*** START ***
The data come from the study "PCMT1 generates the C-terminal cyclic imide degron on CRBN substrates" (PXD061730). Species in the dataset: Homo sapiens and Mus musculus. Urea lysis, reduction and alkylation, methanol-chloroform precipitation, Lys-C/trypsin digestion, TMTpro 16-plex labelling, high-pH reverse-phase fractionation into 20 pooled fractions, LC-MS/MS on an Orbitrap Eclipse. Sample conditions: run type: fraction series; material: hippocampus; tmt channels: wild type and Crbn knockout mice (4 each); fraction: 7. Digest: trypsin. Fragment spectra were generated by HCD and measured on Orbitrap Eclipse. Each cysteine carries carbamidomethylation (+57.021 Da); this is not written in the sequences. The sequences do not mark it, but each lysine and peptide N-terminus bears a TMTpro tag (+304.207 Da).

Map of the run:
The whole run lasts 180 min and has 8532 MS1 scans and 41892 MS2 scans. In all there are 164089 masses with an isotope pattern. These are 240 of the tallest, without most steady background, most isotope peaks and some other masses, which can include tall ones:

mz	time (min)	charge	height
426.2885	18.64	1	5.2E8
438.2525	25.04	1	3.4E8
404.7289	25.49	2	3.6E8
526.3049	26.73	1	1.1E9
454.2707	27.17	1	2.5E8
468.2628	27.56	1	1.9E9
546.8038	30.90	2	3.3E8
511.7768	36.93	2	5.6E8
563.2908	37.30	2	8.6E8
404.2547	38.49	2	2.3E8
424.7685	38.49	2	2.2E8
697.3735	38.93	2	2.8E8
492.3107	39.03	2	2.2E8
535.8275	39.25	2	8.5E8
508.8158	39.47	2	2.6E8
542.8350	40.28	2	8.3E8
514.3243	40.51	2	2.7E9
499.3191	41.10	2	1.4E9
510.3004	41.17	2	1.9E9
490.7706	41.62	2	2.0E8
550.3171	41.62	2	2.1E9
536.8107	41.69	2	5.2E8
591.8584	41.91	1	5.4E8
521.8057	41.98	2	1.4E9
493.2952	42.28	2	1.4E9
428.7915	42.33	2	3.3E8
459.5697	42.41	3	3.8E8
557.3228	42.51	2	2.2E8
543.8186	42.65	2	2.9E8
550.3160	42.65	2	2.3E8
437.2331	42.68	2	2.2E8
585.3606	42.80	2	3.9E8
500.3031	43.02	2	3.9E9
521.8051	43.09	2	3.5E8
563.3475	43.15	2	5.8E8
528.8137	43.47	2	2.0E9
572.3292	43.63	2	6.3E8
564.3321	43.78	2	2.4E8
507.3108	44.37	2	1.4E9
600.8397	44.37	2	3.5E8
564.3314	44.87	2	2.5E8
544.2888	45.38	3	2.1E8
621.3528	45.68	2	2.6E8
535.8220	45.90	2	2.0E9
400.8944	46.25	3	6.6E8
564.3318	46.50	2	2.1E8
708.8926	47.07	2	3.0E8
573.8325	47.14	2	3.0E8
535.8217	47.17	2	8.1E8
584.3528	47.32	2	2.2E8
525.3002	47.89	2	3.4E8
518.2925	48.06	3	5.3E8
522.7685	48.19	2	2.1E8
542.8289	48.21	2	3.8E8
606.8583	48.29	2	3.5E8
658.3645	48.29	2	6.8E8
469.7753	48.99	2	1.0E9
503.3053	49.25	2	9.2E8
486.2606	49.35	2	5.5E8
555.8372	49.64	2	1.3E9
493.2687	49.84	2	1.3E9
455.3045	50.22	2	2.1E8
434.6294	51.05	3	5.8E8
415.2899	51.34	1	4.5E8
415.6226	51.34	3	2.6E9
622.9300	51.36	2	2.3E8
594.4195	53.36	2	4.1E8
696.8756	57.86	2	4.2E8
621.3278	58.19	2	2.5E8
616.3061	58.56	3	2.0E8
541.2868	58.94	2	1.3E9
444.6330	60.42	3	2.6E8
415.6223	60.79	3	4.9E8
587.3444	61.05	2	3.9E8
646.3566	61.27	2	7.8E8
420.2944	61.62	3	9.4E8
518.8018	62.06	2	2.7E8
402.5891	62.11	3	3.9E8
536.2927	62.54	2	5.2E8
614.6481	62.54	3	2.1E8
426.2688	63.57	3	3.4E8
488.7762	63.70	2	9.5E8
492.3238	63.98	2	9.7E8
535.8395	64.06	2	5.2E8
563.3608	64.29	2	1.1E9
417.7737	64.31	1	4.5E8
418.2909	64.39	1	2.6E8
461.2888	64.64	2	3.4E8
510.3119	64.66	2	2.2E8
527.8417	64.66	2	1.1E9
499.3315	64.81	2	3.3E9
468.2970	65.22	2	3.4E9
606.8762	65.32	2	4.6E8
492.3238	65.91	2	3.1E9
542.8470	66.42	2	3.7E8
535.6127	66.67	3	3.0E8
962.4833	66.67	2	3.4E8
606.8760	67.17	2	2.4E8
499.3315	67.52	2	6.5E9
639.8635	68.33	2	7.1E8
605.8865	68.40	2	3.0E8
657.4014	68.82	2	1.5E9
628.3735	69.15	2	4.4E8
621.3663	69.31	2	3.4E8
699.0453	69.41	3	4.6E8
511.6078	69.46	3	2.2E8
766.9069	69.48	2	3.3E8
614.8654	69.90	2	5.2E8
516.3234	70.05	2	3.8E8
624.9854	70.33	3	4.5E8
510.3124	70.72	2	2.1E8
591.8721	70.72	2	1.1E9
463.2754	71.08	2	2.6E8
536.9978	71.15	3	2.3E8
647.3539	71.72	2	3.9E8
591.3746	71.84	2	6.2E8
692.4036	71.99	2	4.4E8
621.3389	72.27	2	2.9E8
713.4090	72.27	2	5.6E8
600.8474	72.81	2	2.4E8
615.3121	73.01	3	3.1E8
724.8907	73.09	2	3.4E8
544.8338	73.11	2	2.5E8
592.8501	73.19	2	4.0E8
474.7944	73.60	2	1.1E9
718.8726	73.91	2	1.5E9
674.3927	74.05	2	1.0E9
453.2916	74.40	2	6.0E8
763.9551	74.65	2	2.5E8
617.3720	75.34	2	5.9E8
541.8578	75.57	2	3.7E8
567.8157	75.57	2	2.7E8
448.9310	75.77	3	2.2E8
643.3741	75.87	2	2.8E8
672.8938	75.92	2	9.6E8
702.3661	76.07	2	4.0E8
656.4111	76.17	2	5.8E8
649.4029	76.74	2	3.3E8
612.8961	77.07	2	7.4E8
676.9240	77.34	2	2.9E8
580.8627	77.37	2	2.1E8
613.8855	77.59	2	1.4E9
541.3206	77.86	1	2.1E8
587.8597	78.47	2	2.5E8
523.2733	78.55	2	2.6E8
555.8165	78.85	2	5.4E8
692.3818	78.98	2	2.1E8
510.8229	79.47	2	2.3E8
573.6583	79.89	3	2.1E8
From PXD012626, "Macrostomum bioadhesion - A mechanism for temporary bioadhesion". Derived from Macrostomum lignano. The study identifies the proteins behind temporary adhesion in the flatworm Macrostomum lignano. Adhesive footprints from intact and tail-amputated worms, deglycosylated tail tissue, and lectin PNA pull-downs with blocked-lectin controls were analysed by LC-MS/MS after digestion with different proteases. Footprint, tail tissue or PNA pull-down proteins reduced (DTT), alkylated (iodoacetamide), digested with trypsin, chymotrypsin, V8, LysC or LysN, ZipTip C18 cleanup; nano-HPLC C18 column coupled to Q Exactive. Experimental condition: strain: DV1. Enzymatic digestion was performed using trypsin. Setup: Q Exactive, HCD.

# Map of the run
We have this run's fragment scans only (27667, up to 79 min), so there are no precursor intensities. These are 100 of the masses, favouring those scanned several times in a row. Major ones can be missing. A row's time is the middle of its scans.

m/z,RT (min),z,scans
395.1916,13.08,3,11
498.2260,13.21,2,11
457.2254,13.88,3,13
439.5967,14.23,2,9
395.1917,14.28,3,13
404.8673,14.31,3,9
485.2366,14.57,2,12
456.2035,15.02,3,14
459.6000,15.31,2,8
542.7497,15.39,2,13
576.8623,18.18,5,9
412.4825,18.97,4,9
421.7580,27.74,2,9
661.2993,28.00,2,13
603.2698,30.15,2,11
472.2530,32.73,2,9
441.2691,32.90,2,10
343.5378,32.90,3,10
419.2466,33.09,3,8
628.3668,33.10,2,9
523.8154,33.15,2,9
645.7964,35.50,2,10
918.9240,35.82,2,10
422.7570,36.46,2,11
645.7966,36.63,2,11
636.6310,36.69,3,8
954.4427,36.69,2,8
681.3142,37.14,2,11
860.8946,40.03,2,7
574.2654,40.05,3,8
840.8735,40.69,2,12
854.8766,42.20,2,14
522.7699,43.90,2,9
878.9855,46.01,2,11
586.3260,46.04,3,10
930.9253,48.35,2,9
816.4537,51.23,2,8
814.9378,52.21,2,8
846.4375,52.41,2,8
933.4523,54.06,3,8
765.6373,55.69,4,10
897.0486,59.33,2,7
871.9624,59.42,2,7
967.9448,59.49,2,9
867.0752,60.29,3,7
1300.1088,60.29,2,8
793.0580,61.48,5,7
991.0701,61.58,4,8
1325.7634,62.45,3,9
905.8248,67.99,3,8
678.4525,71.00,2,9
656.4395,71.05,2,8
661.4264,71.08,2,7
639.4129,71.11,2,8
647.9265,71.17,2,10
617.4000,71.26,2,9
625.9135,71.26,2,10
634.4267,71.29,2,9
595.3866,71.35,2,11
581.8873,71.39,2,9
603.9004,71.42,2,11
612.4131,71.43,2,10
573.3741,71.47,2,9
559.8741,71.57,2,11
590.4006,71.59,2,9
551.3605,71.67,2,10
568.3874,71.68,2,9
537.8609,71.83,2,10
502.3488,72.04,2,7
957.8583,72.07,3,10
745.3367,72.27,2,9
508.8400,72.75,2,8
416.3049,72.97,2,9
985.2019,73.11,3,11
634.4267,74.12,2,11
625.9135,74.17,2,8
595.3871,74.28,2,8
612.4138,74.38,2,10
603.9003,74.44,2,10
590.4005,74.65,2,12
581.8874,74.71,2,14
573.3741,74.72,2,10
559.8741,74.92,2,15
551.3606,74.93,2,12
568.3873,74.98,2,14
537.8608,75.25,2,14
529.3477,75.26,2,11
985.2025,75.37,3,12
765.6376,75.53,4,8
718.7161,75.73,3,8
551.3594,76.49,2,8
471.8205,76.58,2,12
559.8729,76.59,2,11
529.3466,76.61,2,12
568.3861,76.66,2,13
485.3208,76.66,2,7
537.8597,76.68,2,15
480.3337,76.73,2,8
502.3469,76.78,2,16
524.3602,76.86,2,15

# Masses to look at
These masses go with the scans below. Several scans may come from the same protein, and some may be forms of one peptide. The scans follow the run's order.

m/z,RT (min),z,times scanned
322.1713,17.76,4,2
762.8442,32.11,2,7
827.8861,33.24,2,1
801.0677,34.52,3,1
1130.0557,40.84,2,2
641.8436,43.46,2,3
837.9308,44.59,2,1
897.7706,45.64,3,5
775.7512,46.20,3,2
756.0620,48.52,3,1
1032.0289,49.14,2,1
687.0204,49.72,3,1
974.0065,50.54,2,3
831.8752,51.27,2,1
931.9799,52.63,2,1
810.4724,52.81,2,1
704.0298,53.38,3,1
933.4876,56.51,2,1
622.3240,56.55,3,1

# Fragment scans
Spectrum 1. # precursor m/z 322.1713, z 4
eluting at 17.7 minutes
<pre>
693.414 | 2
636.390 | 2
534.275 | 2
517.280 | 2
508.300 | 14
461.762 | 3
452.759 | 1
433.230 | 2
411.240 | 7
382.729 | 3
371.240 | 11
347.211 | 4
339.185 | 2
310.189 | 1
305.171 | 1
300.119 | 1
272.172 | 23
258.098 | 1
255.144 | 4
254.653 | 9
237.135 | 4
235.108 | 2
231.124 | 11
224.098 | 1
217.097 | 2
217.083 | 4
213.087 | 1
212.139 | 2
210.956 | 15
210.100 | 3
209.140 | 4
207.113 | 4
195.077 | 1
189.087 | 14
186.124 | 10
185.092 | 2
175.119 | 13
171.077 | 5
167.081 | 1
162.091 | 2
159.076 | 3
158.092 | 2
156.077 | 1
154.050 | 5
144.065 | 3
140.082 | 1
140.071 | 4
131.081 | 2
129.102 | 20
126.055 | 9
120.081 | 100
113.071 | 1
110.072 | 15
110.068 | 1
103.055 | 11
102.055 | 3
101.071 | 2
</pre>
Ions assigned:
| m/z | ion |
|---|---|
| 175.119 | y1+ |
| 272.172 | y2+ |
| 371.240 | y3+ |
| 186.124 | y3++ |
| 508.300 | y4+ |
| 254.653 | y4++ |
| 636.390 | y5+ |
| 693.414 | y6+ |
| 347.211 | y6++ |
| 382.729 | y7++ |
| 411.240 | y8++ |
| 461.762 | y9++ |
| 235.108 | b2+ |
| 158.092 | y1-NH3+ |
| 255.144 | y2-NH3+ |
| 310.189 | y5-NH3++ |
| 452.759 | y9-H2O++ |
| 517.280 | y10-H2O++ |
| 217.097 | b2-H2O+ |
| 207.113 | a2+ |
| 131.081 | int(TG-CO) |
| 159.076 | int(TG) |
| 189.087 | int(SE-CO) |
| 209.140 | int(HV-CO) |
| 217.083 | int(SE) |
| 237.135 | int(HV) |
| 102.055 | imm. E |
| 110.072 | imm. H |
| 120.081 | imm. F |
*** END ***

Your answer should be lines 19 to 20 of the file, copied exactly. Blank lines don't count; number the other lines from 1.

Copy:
508.8158	39.47	2	2.6E8
542.8350	40.28	2	8.3E8